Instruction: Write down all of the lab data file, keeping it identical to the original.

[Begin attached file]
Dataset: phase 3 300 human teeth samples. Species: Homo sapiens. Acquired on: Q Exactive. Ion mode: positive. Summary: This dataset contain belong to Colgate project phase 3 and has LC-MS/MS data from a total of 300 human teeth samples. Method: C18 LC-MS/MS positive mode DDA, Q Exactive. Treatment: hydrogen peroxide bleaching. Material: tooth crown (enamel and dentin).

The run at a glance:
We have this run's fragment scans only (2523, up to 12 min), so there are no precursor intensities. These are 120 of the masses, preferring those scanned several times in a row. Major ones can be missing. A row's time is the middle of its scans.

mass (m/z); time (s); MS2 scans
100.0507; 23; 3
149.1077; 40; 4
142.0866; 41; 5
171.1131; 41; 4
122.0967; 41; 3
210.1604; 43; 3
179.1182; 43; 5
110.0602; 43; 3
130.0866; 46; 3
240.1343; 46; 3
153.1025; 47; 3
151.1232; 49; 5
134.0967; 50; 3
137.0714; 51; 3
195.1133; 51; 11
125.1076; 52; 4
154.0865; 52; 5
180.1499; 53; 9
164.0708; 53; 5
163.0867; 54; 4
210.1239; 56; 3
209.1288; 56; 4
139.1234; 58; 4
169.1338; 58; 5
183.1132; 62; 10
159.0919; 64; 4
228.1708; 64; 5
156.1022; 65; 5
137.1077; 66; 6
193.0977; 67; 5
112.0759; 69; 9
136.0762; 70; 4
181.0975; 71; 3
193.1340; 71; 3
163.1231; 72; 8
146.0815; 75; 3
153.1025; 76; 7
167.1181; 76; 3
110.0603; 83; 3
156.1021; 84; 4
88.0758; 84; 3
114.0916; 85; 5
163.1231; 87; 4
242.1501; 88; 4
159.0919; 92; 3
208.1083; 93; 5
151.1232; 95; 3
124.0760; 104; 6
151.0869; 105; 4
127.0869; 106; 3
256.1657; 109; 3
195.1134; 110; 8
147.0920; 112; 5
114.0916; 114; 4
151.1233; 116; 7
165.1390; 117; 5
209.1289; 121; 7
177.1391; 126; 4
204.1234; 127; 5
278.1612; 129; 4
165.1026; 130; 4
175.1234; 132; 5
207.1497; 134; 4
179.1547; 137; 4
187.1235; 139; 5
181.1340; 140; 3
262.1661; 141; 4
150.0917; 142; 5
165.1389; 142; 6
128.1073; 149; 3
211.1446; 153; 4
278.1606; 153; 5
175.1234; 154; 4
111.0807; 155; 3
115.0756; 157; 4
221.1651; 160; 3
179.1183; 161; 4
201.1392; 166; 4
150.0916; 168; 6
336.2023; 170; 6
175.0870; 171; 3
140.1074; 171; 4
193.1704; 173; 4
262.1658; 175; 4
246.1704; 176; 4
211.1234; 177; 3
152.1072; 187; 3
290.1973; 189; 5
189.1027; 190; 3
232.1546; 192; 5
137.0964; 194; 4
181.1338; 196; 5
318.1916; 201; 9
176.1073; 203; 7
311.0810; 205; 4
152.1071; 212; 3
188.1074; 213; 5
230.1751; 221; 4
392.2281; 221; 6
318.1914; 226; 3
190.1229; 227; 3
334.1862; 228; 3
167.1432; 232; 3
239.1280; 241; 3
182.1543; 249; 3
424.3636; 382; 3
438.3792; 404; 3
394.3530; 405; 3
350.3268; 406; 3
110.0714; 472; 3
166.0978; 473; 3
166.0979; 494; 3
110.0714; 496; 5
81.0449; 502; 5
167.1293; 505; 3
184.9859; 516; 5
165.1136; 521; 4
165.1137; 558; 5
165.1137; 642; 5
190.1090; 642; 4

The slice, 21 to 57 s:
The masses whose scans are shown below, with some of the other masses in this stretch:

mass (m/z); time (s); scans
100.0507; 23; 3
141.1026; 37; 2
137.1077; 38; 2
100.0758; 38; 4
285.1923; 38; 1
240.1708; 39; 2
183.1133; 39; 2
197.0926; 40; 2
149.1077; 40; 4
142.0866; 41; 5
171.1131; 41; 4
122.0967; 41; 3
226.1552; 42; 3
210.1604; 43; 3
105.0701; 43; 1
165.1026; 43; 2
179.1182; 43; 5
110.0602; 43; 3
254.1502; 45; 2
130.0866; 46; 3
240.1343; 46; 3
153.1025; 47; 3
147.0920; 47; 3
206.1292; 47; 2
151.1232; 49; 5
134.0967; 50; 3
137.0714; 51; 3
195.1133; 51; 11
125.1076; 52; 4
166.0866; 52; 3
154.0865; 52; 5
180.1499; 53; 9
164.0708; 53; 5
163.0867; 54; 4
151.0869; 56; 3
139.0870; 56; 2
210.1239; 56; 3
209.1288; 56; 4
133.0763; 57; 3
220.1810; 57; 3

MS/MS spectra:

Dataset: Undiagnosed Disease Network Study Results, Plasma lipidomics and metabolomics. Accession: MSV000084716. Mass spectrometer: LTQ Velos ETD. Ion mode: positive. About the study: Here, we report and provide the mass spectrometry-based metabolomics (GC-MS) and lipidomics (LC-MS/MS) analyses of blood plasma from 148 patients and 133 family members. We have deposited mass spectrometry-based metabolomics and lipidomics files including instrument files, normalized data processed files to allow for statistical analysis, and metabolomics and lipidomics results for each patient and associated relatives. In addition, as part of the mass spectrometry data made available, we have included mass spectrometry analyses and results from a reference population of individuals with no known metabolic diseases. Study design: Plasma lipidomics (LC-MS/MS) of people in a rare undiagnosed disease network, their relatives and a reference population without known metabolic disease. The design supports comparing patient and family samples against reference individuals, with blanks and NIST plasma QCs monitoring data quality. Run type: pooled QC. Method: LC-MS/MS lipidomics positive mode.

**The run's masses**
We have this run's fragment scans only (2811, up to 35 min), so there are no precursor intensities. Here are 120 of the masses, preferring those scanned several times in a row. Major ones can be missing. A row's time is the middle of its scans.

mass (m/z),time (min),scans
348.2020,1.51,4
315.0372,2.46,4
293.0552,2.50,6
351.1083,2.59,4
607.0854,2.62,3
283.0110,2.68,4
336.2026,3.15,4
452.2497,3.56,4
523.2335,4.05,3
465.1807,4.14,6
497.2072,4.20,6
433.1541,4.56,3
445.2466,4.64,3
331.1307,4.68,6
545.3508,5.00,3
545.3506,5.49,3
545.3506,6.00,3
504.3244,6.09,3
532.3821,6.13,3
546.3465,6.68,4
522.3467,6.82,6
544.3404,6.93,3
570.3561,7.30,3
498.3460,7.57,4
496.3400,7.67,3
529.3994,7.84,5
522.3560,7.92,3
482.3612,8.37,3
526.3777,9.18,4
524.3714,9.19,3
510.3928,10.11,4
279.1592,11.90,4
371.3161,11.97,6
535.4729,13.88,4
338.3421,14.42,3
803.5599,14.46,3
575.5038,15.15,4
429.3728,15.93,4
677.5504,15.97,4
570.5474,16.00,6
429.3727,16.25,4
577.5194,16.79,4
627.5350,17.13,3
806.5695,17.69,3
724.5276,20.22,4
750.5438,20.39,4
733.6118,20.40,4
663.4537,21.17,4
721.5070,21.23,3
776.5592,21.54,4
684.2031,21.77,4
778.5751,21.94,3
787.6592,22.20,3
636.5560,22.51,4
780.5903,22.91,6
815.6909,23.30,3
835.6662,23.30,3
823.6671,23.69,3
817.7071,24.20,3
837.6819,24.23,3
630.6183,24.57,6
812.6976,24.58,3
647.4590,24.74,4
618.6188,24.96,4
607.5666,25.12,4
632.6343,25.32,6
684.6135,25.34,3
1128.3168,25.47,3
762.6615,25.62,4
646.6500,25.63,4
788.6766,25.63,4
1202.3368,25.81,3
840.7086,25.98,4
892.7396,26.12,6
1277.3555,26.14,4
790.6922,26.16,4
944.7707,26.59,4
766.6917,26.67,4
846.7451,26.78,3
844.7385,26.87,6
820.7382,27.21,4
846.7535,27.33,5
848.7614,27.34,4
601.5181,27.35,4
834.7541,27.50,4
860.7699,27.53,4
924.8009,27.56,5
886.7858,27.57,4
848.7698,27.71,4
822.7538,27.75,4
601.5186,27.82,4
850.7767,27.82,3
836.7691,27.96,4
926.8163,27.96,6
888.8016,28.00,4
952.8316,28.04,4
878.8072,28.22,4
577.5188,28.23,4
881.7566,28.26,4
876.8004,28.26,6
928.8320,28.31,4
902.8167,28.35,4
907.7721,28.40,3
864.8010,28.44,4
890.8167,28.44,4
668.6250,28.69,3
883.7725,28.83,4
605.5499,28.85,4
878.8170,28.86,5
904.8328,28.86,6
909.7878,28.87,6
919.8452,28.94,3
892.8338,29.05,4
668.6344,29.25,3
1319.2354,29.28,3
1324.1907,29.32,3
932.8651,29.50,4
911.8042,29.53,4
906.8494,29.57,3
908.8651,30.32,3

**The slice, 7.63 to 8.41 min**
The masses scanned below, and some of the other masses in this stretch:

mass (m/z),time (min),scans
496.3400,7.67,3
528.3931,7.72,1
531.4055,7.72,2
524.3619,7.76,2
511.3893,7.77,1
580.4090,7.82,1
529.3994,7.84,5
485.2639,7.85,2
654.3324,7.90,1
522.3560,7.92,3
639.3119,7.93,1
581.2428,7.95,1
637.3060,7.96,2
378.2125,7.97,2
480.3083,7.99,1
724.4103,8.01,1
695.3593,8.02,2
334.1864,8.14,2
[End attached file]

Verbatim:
Dataset: phase 3 300 human teeth samples. Species: Homo sapiens. Acquired on: Q Exactive. Ion mode: positive. Summary: This dataset contain belong to Colgate project phase 3 and has LC-MS/MS data from a total of 300 human teeth samples. Method: C18 LC-MS/MS positive mode DDA, Q Exactive. Treatment: hydrogen peroxide bleaching. Material: tooth crown (enamel and dentin).

The run at a glance:
We have this run's fragment scans only (2523, up to 12 min), so there are no precursor intensities. These are 120 of the masses, preferring those scanned several times in a row. Major ones can be missing. A row's time is the middle of its scans.

mass (m/z); time (s); MS2 scans
100.0507; 23; 3
149.1077; 40; 4
142.0866; 41; 5
171.1131; 41; 4
122.0967; 41; 3
210.1604; 43; 3
179.1182; 43; 5
110.0602; 43; 3
130.0866; 46; 3
240.1343; 46; 3
153.1025; 47; 3
151.1232; 49; 5
134.0967; 50; 3
137.0714; 51; 3
195.1133; 51; 11
125.1076; 52; 4
154.0865; 52; 5
180.1499; 53; 9
164.0708; 53; 5
163.0867; 54; 4
210.1239; 56; 3
209.1288; 56; 4
139.1234; 58; 4
169.1338; 58; 5
183.1132; 62; 10
159.0919; 64; 4
228.1708; 64; 5
156.1022; 65; 5
137.1077; 66; 6
193.0977; 67; 5
112.0759; 69; 9
136.0762; 70; 4
181.0975; 71; 3
193.1340; 71; 3
163.1231; 72; 8
146.0815; 75; 3
153.1025; 76; 7
167.1181; 76; 3
110.0603; 83; 3
156.1021; 84; 4
88.0758; 84; 3
114.0916; 85; 5
163.1231; 87; 4
242.1501; 88; 4
159.0919; 92; 3
208.1083; 93; 5
151.1232; 95; 3
124.0760; 104; 6
151.0869; 105; 4
127.0869; 106; 3
256.1657; 109; 3
195.1134; 110; 8
147.0920; 112; 5
114.0916; 114; 4
151.1233; 116; 7
165.1390; 117; 5
209.1289; 121; 7
177.1391; 126; 4
204.1234; 127; 5
278.1612; 129; 4
165.1026; 130; 4
175.1234; 132; 5
207.1497; 134; 4
179.1547; 137; 4
187.1235; 139; 5
181.1340; 140; 3
262.1661; 141; 4
150.0917; 142; 5
165.1389; 142; 6
128.1073; 149; 3
211.1446; 153; 4
278.1606; 153; 5
175.1234; 154; 4
111.0807; 155; 3
115.0756; 157; 4
221.1651; 160; 3
179.1183; 161; 4
201.1392; 166; 4
150.0916; 168; 6
336.2023; 170; 6
175.0870; 171; 3
140.1074; 171; 4
193.1704; 173; 4
262.1658; 175; 4
246.1704; 176; 4
211.1234; 177; 3
152.1072; 187; 3
290.1973; 189; 5
189.1027; 190; 3
232.1546; 192; 5
137.0964; 194; 4
181.1338; 196; 5
318.1916; 201; 9
176.1073; 203; 7
311.0810; 205; 4
152.1071; 212; 3
188.1074; 213; 5
230.1751; 221; 4
392.2281; 221; 6
318.1914; 226; 3
190.1229; 227; 3
334.1862; 228; 3
167.1432; 232; 3
239.1280; 241; 3
182.1543; 249; 3
424.3636; 382; 3
438.3792; 404; 3
394.3530; 405; 3
350.3268; 406; 3
110.0714; 472; 3
166.0978; 473; 3
166.0979; 494; 3
110.0714; 496; 5
81.0449; 502; 5
167.1293; 505; 3
184.9859; 516; 5
165.1136; 521; 4
165.1137; 558; 5
165.1137; 642; 5
190.1090; 642; 4

The slice, 21 to 57 s:
The masses whose scans are shown below, with some of the other masses in this stretch:

mass (m/z); time (s); scans
100.0507; 23; 3
141.1026; 37; 2
137.1077; 38; 2
100.0758; 38; 4
285.1923; 38; 1
240.1708; 39; 2
183.1133; 39; 2
197.0926; 40; 2
149.1077; 40; 4
142.0866; 41; 5
171.1131; 41; 4
122.0967; 41; 3
226.1552; 42; 3
210.1604; 43; 3
105.0701; 43; 1
165.1026; 43; 2
179.1182; 43; 5
110.0602; 43; 3
254.1502; 45; 2
130.0866; 46; 3
240.1343; 46; 3
153.1025; 47; 3
147.0920; 47; 3
206.1292; 47; 2
151.1232; 49; 5
134.0967; 50; 3
137.0714; 51; 3
195.1133; 51; 11
125.1076; 52; 4
166.0866; 52; 3
154.0865; 52; 5
180.1499; 53; 9
164.0708; 53; 5
163.0867; 54; 4
151.0869; 56; 3
139.0870; 56; 2
210.1239; 56; 3
209.1288; 56; 4
133.0763; 57; 3
220.1810; 57; 3

MS/MS spectra:

Dataset: Undiagnosed Disease Network Study Results, Plasma lipidomics and metabolomics. Accession: MSV000084716. Mass spectrometer: LTQ Velos ETD. Ion mode: positive. About the study: Here, we report and provide the mass spectrometry-based metabolomics (GC-MS) and lipidomics (LC-MS/MS) analyses of blood plasma from 148 patients and 133 family members. We have deposited mass spectrometry-based metabolomics and lipidomics files including instrument files, normalized data processed files to allow for statistical analysis, and metabolomics and lipidomics results for each patient and associated relatives. In addition, as part of the mass spectrometry data made available, we have included mass spectrometry analyses and results from a reference population of individuals with no known metabolic diseases. Study design: Plasma lipidomics (LC-MS/MS) of people in a rare undiagnosed disease network, their relatives and a reference population without known metabolic disease. The design supports comparing patient and family samples against reference individuals, with blanks and NIST plasma QCs monitoring data quality. Run type: pooled QC. Method: LC-MS/MS lipidomics positive mode.

**The run's masses**
We have this run's fragment scans only (2811, up to 35 min), so there are no precursor intensities. Here are 120 of the masses, preferring those scanned several times in a row. Major ones can be missing. A row's time is the middle of its scans.

mass (m/z),time (min),scans
348.2020,1.51,4
315.0372,2.46,4
293.0552,2.50,6
351.1083,2.59,4
607.0854,2.62,3
283.0110,2.68,4
336.2026,3.15,4
452.2497,3.56,4
523.2335,4.05,3
465.1807,4.14,6
497.2072,4.20,6
433.1541,4.56,3
445.2466,4.64,3
331.1307,4.68,6
545.3508,5.00,3
545.3506,5.49,3
545.3506,6.00,3
504.3244,6.09,3
532.3821,6.13,3
546.3465,6.68,4
522.3467,6.82,6
544.3404,6.93,3
570.3561,7.30,3
498.3460,7.57,4
496.3400,7.67,3
529.3994,7.84,5
522.3560,7.92,3
482.3612,8.37,3
526.3777,9.18,4
524.3714,9.19,3
510.3928,10.11,4
279.1592,11.90,4
371.3161,11.97,6
535.4729,13.88,4
338.3421,14.42,3
803.5599,14.46,3
575.5038,15.15,4
429.3728,15.93,4
677.5504,15.97,4
570.5474,16.00,6
429.3727,16.25,4
577.5194,16.79,4
627.5350,17.13,3
806.5695,17.69,3
724.5276,20.22,4
750.5438,20.39,4
733.6118,20.40,4
663.4537,21.17,4
721.5070,21.23,3
776.5592,21.54,4
684.2031,21.77,4
778.5751,21.94,3
787.6592,22.20,3
636.5560,22.51,4
780.5903,22.91,6
815.6909,23.30,3
835.6662,23.30,3
823.6671,23.69,3
817.7071,24.20,3
837.6819,24.23,3
630.6183,24.57,6
812.6976,24.58,3
647.4590,24.74,4
618.6188,24.96,4
607.5666,25.12,4
632.6343,25.32,6
684.6135,25.34,3
1128.3168,25.47,3
762.6615,25.62,4
646.6500,25.63,4
788.6766,25.63,4
1202.3368,25.81,3
840.7086,25.98,4
892.7396,26.12,6
1277.3555,26.14,4
790.6922,26.16,4
944.7707,26.59,4
766.6917,26.67,4
846.7451,26.78,3
844.7385,26.87,6
820.7382,27.21,4
846.7535,27.33,5
848.7614,27.34,4
601.5181,27.35,4
834.7541,27.50,4
860.7699,27.53,4
924.8009,27.56,5
886.7858,27.57,4
848.7698,27.71,4
822.7538,27.75,4
601.5186,27.82,4
850.7767,27.82,3
836.7691,27.96,4
926.8163,27.96,6
888.8016,28.00,4
952.8316,28.04,4
878.8072,28.22,4
577.5188,28.23,4
881.7566,28.26,4
876.8004,28.26,6
928.8320,28.31,4
902.8167,28.35,4
907.7721,28.40,3
864.8010,28.44,4
890.8167,28.44,4
668.6250,28.69,3
883.7725,28.83,4
605.5499,28.85,4
878.8170,28.86,5
904.8328,28.86,6
909.7878,28.87,6
919.8452,28.94,3
892.8338,29.05,4
668.6344,29.25,3
1319.2354,29.28,3
1324.1907,29.32,3
932.8651,29.50,4
911.8042,29.53,4
906.8494,29.57,3
908.8651,30.32,3

**The slice, 7.63 to 8.41 min**
The masses scanned below, and some of the other masses in this stretch:

mass (m/z),time (min),scans
496.3400,7.67,3
528.3931,7.72,1
531.4055,7.72,2
524.3619,7.76,2
511.3893,7.77,1
580.4090,7.82,1
529.3994,7.84,5
485.2639,7.85,2
654.3324,7.90,1
522.3560,7.92,3
639.3119,7.93,1
581.2428,7.95,1
637.3060,7.96,2
378.2125,7.97,2
480.3083,7.99,1
724.4103,8.01,1
695.3593,8.02,2
334.1864,8.14,2